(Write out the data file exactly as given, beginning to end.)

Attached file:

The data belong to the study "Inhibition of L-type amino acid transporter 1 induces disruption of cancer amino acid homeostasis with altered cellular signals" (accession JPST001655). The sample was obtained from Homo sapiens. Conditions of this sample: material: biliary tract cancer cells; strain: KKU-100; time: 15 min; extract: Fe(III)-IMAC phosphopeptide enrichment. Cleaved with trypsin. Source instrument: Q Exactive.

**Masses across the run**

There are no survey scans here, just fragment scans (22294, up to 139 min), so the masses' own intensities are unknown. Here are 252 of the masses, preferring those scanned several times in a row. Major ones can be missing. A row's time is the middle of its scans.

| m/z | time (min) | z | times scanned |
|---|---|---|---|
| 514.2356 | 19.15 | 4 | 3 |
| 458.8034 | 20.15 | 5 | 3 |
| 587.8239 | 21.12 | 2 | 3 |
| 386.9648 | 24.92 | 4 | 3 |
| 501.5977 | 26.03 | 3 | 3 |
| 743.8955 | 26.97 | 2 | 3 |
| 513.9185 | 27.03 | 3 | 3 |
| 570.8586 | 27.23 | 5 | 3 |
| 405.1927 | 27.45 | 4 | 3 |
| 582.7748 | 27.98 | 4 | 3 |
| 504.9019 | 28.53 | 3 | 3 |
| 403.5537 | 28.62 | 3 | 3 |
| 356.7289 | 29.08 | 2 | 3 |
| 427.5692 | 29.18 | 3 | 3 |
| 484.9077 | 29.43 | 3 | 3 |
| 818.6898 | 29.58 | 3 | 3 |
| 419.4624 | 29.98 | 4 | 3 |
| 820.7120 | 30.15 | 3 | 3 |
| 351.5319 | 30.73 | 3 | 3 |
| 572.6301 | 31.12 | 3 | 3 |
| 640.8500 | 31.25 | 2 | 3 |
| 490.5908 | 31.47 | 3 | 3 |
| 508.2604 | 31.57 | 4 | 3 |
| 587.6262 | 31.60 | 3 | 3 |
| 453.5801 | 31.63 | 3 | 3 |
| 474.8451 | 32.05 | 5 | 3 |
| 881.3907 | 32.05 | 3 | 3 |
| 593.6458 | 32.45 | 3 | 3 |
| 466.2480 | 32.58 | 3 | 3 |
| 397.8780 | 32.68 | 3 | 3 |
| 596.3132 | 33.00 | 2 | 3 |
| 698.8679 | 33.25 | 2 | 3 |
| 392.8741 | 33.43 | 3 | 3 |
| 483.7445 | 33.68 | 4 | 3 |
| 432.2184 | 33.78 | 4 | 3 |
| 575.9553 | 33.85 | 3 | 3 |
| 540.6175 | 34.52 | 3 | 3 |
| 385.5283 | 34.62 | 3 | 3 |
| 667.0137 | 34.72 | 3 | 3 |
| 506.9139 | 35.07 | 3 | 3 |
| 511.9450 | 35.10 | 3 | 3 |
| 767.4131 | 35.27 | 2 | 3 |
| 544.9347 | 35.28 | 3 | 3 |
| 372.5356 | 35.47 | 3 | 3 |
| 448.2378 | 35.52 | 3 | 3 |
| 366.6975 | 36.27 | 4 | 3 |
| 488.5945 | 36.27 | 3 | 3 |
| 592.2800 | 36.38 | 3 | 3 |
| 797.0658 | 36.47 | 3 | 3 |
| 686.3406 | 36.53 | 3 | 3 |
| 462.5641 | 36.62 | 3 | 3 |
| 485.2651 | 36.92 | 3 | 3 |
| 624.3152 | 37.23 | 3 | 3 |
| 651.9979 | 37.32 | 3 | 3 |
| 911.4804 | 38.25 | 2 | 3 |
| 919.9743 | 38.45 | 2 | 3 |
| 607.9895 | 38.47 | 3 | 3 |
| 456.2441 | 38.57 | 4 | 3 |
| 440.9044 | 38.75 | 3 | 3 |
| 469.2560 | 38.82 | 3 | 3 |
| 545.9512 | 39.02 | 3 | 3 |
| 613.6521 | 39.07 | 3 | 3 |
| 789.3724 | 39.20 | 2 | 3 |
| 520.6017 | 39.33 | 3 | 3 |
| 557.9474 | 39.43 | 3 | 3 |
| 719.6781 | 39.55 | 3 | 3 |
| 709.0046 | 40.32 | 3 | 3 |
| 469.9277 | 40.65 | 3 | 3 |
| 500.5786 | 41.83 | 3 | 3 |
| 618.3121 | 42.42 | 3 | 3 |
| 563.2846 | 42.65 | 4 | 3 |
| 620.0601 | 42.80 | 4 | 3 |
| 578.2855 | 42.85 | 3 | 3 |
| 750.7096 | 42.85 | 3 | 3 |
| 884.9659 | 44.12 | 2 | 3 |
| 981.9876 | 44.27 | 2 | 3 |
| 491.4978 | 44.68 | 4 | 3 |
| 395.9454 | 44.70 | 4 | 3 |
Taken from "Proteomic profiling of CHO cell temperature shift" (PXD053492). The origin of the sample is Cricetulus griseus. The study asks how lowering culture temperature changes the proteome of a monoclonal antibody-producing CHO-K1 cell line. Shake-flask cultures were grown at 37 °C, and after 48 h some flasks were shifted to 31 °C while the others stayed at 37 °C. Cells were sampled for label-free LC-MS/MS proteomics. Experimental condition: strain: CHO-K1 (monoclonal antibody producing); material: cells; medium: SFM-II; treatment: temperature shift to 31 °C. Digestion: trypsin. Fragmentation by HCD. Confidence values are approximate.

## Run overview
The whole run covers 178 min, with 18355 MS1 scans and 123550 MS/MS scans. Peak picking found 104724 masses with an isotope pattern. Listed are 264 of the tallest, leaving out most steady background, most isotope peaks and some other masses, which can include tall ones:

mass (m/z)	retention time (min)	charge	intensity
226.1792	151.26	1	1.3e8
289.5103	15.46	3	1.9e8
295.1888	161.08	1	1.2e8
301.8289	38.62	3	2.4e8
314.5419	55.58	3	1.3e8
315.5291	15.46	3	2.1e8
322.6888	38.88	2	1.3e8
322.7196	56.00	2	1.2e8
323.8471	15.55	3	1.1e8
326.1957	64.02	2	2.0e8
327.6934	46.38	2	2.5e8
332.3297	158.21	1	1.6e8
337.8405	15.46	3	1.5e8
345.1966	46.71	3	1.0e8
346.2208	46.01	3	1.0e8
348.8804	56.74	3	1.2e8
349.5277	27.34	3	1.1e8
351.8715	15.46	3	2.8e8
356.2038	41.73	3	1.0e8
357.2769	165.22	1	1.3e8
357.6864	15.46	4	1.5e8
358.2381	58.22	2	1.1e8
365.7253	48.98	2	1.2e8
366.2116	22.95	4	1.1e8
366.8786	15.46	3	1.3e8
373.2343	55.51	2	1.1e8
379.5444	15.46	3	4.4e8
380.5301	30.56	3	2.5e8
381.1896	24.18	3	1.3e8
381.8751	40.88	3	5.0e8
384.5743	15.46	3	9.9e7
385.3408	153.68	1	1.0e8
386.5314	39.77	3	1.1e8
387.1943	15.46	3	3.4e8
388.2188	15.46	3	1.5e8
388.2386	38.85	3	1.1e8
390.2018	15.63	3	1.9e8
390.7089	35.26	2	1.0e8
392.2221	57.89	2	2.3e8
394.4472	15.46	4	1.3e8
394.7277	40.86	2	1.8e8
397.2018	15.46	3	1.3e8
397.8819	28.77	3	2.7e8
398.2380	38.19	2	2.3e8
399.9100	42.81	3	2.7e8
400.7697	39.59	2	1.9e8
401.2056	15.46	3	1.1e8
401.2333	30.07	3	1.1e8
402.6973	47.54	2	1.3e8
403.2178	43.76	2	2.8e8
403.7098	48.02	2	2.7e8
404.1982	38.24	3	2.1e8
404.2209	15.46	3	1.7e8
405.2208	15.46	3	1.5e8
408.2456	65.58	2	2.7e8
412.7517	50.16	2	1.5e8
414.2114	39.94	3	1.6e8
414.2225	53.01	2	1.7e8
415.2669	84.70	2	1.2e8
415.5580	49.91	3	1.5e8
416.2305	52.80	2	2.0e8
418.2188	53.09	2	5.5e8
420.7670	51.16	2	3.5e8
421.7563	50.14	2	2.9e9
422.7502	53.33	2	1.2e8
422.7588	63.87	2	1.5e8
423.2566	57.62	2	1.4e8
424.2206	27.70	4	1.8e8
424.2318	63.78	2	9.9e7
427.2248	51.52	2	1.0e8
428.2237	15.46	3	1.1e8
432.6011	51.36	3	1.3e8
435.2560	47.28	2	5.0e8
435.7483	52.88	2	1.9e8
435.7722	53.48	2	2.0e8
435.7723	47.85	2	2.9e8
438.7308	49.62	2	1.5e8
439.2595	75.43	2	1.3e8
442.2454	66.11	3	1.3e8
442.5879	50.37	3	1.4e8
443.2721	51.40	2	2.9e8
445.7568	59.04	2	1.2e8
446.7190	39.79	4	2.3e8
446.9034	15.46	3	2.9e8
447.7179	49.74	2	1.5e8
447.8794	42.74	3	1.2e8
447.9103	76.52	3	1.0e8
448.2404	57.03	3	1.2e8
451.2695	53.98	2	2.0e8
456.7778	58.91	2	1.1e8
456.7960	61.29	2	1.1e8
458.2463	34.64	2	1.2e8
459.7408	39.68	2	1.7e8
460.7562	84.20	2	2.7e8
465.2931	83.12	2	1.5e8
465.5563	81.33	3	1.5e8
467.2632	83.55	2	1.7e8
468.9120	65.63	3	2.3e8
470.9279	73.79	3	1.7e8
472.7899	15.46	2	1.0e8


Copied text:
The data belong to the study "Inhibition of L-type amino acid transporter 1 induces disruption of cancer amino acid homeostasis with altered cellular signals" (accession JPST001655). The sample was obtained from Homo sapiens. Conditions of this sample: material: biliary tract cancer cells; strain: KKU-100; time: 15 min; extract: Fe(III)-IMAC phosphopeptide enrichment. Cleaved with trypsin. Source instrument: Q Exactive.

**Masses across the run**

There are no survey scans here, just fragment scans (22294, up to 139 min), so the masses' own intensities are unknown. Here are 252 of the masses, preferring those scanned several times in a row. Major ones can be missing. A row's time is the middle of its scans.

| m/z | time (min) | z | times scanned |
|---|---|---|---|
| 514.2356 | 19.15 | 4 | 3 |
| 458.8034 | 20.15 | 5 | 3 |
| 587.8239 | 21.12 | 2 | 3 |
| 386.9648 | 24.92 | 4 | 3 |
| 501.5977 | 26.03 | 3 | 3 |
| 743.8955 | 26.97 | 2 | 3 |
| 513.9185 | 27.03 | 3 | 3 |
| 570.8586 | 27.23 | 5 | 3 |
| 405.1927 | 27.45 | 4 | 3 |
| 582.7748 | 27.98 | 4 | 3 |
| 504.9019 | 28.53 | 3 | 3 |
| 403.5537 | 28.62 | 3 | 3 |
| 356.7289 | 29.08 | 2 | 3 |
| 427.5692 | 29.18 | 3 | 3 |
| 484.9077 | 29.43 | 3 | 3 |
| 818.6898 | 29.58 | 3 | 3 |
| 419.4624 | 29.98 | 4 | 3 |
| 820.7120 | 30.15 | 3 | 3 |
| 351.5319 | 30.73 | 3 | 3 |
| 572.6301 | 31.12 | 3 | 3 |
| 640.8500 | 31.25 | 2 | 3 |
| 490.5908 | 31.47 | 3 | 3 |
| 508.2604 | 31.57 | 4 | 3 |
| 587.6262 | 31.60 | 3 | 3 |
| 453.5801 | 31.63 | 3 | 3 |
| 474.8451 | 32.05 | 5 | 3 |
| 881.3907 | 32.05 | 3 | 3 |
| 593.6458 | 32.45 | 3 | 3 |
| 466.2480 | 32.58 | 3 | 3 |
| 397.8780 | 32.68 | 3 | 3 |
| 596.3132 | 33.00 | 2 | 3 |
| 698.8679 | 33.25 | 2 | 3 |
| 392.8741 | 33.43 | 3 | 3 |
| 483.7445 | 33.68 | 4 | 3 |
| 432.2184 | 33.78 | 4 | 3 |
| 575.9553 | 33.85 | 3 | 3 |
| 540.6175 | 34.52 | 3 | 3 |
| 385.5283 | 34.62 | 3 | 3 |
| 667.0137 | 34.72 | 3 | 3 |
| 506.9139 | 35.07 | 3 | 3 |
| 511.9450 | 35.10 | 3 | 3 |
| 767.4131 | 35.27 | 2 | 3 |
| 544.9347 | 35.28 | 3 | 3 |
| 372.5356 | 35.47 | 3 | 3 |
| 448.2378 | 35.52 | 3 | 3 |
| 366.6975 | 36.27 | 4 | 3 |
| 488.5945 | 36.27 | 3 | 3 |
| 592.2800 | 36.38 | 3 | 3 |
| 797.0658 | 36.47 | 3 | 3 |
| 686.3406 | 36.53 | 3 | 3 |
| 462.5641 | 36.62 | 3 | 3 |
| 485.2651 | 36.92 | 3 | 3 |
| 624.3152 | 37.23 | 3 | 3 |
| 651.9979 | 37.32 | 3 | 3 |
| 911.4804 | 38.25 | 2 | 3 |
| 919.9743 | 38.45 | 2 | 3 |
| 607.9895 | 38.47 | 3 | 3 |
| 456.2441 | 38.57 | 4 | 3 |
| 440.9044 | 38.75 | 3 | 3 |
| 469.2560 | 38.82 | 3 | 3 |
| 545.9512 | 39.02 | 3 | 3 |
| 613.6521 | 39.07 | 3 | 3 |
| 789.3724 | 39.20 | 2 | 3 |
| 520.6017 | 39.33 | 3 | 3 |
| 557.9474 | 39.43 | 3 | 3 |
| 719.6781 | 39.55 | 3 | 3 |
| 709.0046 | 40.32 | 3 | 3 |
| 469.9277 | 40.65 | 3 | 3 |
| 500.5786 | 41.83 | 3 | 3 |
| 618.3121 | 42.42 | 3 | 3 |
| 563.2846 | 42.65 | 4 | 3 |
| 620.0601 | 42.80 | 4 | 3 |
| 578.2855 | 42.85 | 3 | 3 |
| 750.7096 | 42.85 | 3 | 3 |
| 884.9659 | 44.12 | 2 | 3 |
| 981.9876 | 44.27 | 2 | 3 |
| 491.4978 | 44.68 | 4 | 3 |
| 395.9454 | 44.70 | 4 | 3 |
Taken from "Proteomic profiling of CHO cell temperature shift" (PXD053492). The origin of the sample is Cricetulus griseus. The study asks how lowering culture temperature changes the proteome of a monoclonal antibody-producing CHO-K1 cell line. Shake-flask cultures were grown at 37 °C, and after 48 h some flasks were shifted to 31 °C while the others stayed at 37 °C. Cells were sampled for label-free LC-MS/MS proteomics. Experimental condition: strain: CHO-K1 (monoclonal antibody producing); material: cells; medium: SFM-II; treatment: temperature shift to 31 °C. Digestion: trypsin. Fragmentation by HCD. Confidence values are approximate.

## Run overview
The whole run covers 178 min, with 18355 MS1 scans and 123550 MS/MS scans. Peak picking found 104724 masses with an isotope pattern. Listed are 264 of the tallest, leaving out most steady background, most isotope peaks and some other masses, which can include tall ones:

mass (m/z)	retention time (min)	charge	intensity
226.1792	151.26	1	1.3e8
289.5103	15.46	3	1.9e8
295.1888	161.08	1	1.2e8
301.8289	38.62	3	2.4e8
314.5419	55.58	3	1.3e8
315.5291	15.46	3	2.1e8
322.6888	38.88	2	1.3e8
322.7196	56.00	2	1.2e8
323.8471	15.55	3	1.1e8
326.1957	64.02	2	2.0e8
327.6934	46.38	2	2.5e8
332.3297	158.21	1	1.6e8
337.8405	15.46	3	1.5e8
345.1966	46.71	3	1.0e8
346.2208	46.01	3	1.0e8
348.8804	56.74	3	1.2e8
349.5277	27.34	3	1.1e8
351.8715	15.46	3	2.8e8
356.2038	41.73	3	1.0e8
357.2769	165.22	1	1.3e8
357.6864	15.46	4	1.5e8
358.2381	58.22	2	1.1e8
365.7253	48.98	2	1.2e8
366.2116	22.95	4	1.1e8
366.8786	15.46	3	1.3e8
373.2343	55.51	2	1.1e8
379.5444	15.46	3	4.4e8
380.5301	30.56	3	2.5e8
381.1896	24.18	3	1.3e8
381.8751	40.88	3	5.0e8
384.5743	15.46	3	9.9e7
385.3408	153.68	1	1.0e8
386.5314	39.77	3	1.1e8
387.1943	15.46	3	3.4e8
388.2188	15.46	3	1.5e8
388.2386	38.85	3	1.1e8
390.2018	15.63	3	1.9e8
390.7089	35.26	2	1.0e8
392.2221	57.89	2	2.3e8
394.4472	15.46	4	1.3e8
394.7277	40.86	2	1.8e8
397.2018	15.46	3	1.3e8
397.8819	28.77	3	2.7e8
398.2380	38.19	2	2.3e8
399.9100	42.81	3	2.7e8
400.7697	39.59	2	1.9e8
401.2056	15.46	3	1.1e8
401.2333	30.07	3	1.1e8
402.6973	47.54	2	1.3e8
403.2178	43.76	2	2.8e8
403.7098	48.02	2	2.7e8
404.1982	38.24	3	2.1e8
404.2209	15.46	3	1.7e8
405.2208	15.46	3	1.5e8
408.2456	65.58	2	2.7e8
412.7517	50.16	2	1.5e8
414.2114	39.94	3	1.6e8
414.2225	53.01	2	1.7e8
415.2669	84.70	2	1.2e8
415.5580	49.91	3	1.5e8
416.2305	52.80	2	2.0e8
418.2188	53.09	2	5.5e8
420.7670	51.16	2	3.5e8
421.7563	50.14	2	2.9e9
422.7502	53.33	2	1.2e8
422.7588	63.87	2	1.5e8
423.2566	57.62	2	1.4e8
424.2206	27.70	4	1.8e8
424.2318	63.78	2	9.9e7
427.2248	51.52	2	1.0e8
428.2237	15.46	3	1.1e8
432.6011	51.36	3	1.3e8
435.2560	47.28	2	5.0e8
435.7483	52.88	2	1.9e8
435.7722	53.48	2	2.0e8
435.7723	47.85	2	2.9e8
438.7308	49.62	2	1.5e8
439.2595	75.43	2	1.3e8
442.2454	66.11	3	1.3e8
442.5879	50.37	3	1.4e8
443.2721	51.40	2	2.9e8
445.7568	59.04	2	1.2e8
446.7190	39.79	4	2.3e8
446.9034	15.46	3	2.9e8
447.7179	49.74	2	1.5e8
447.8794	42.74	3	1.2e8
447.9103	76.52	3	1.0e8
448.2404	57.03	3	1.2e8
451.2695	53.98	2	2.0e8
456.7778	58.91	2	1.1e8
456.7960	61.29	2	1.1e8
458.2463	34.64	2	1.2e8
459.7408	39.68	2	1.7e8
460.7562	84.20	2	2.7e8
465.2931	83.12	2	1.5e8
465.5563	81.33	3	1.5e8
467.2632	83.55	2	1.7e8
468.9120	65.63	3	2.3e8
470.9279	73.79	3	1.7e8
472.7899	15.46	2	1.0e8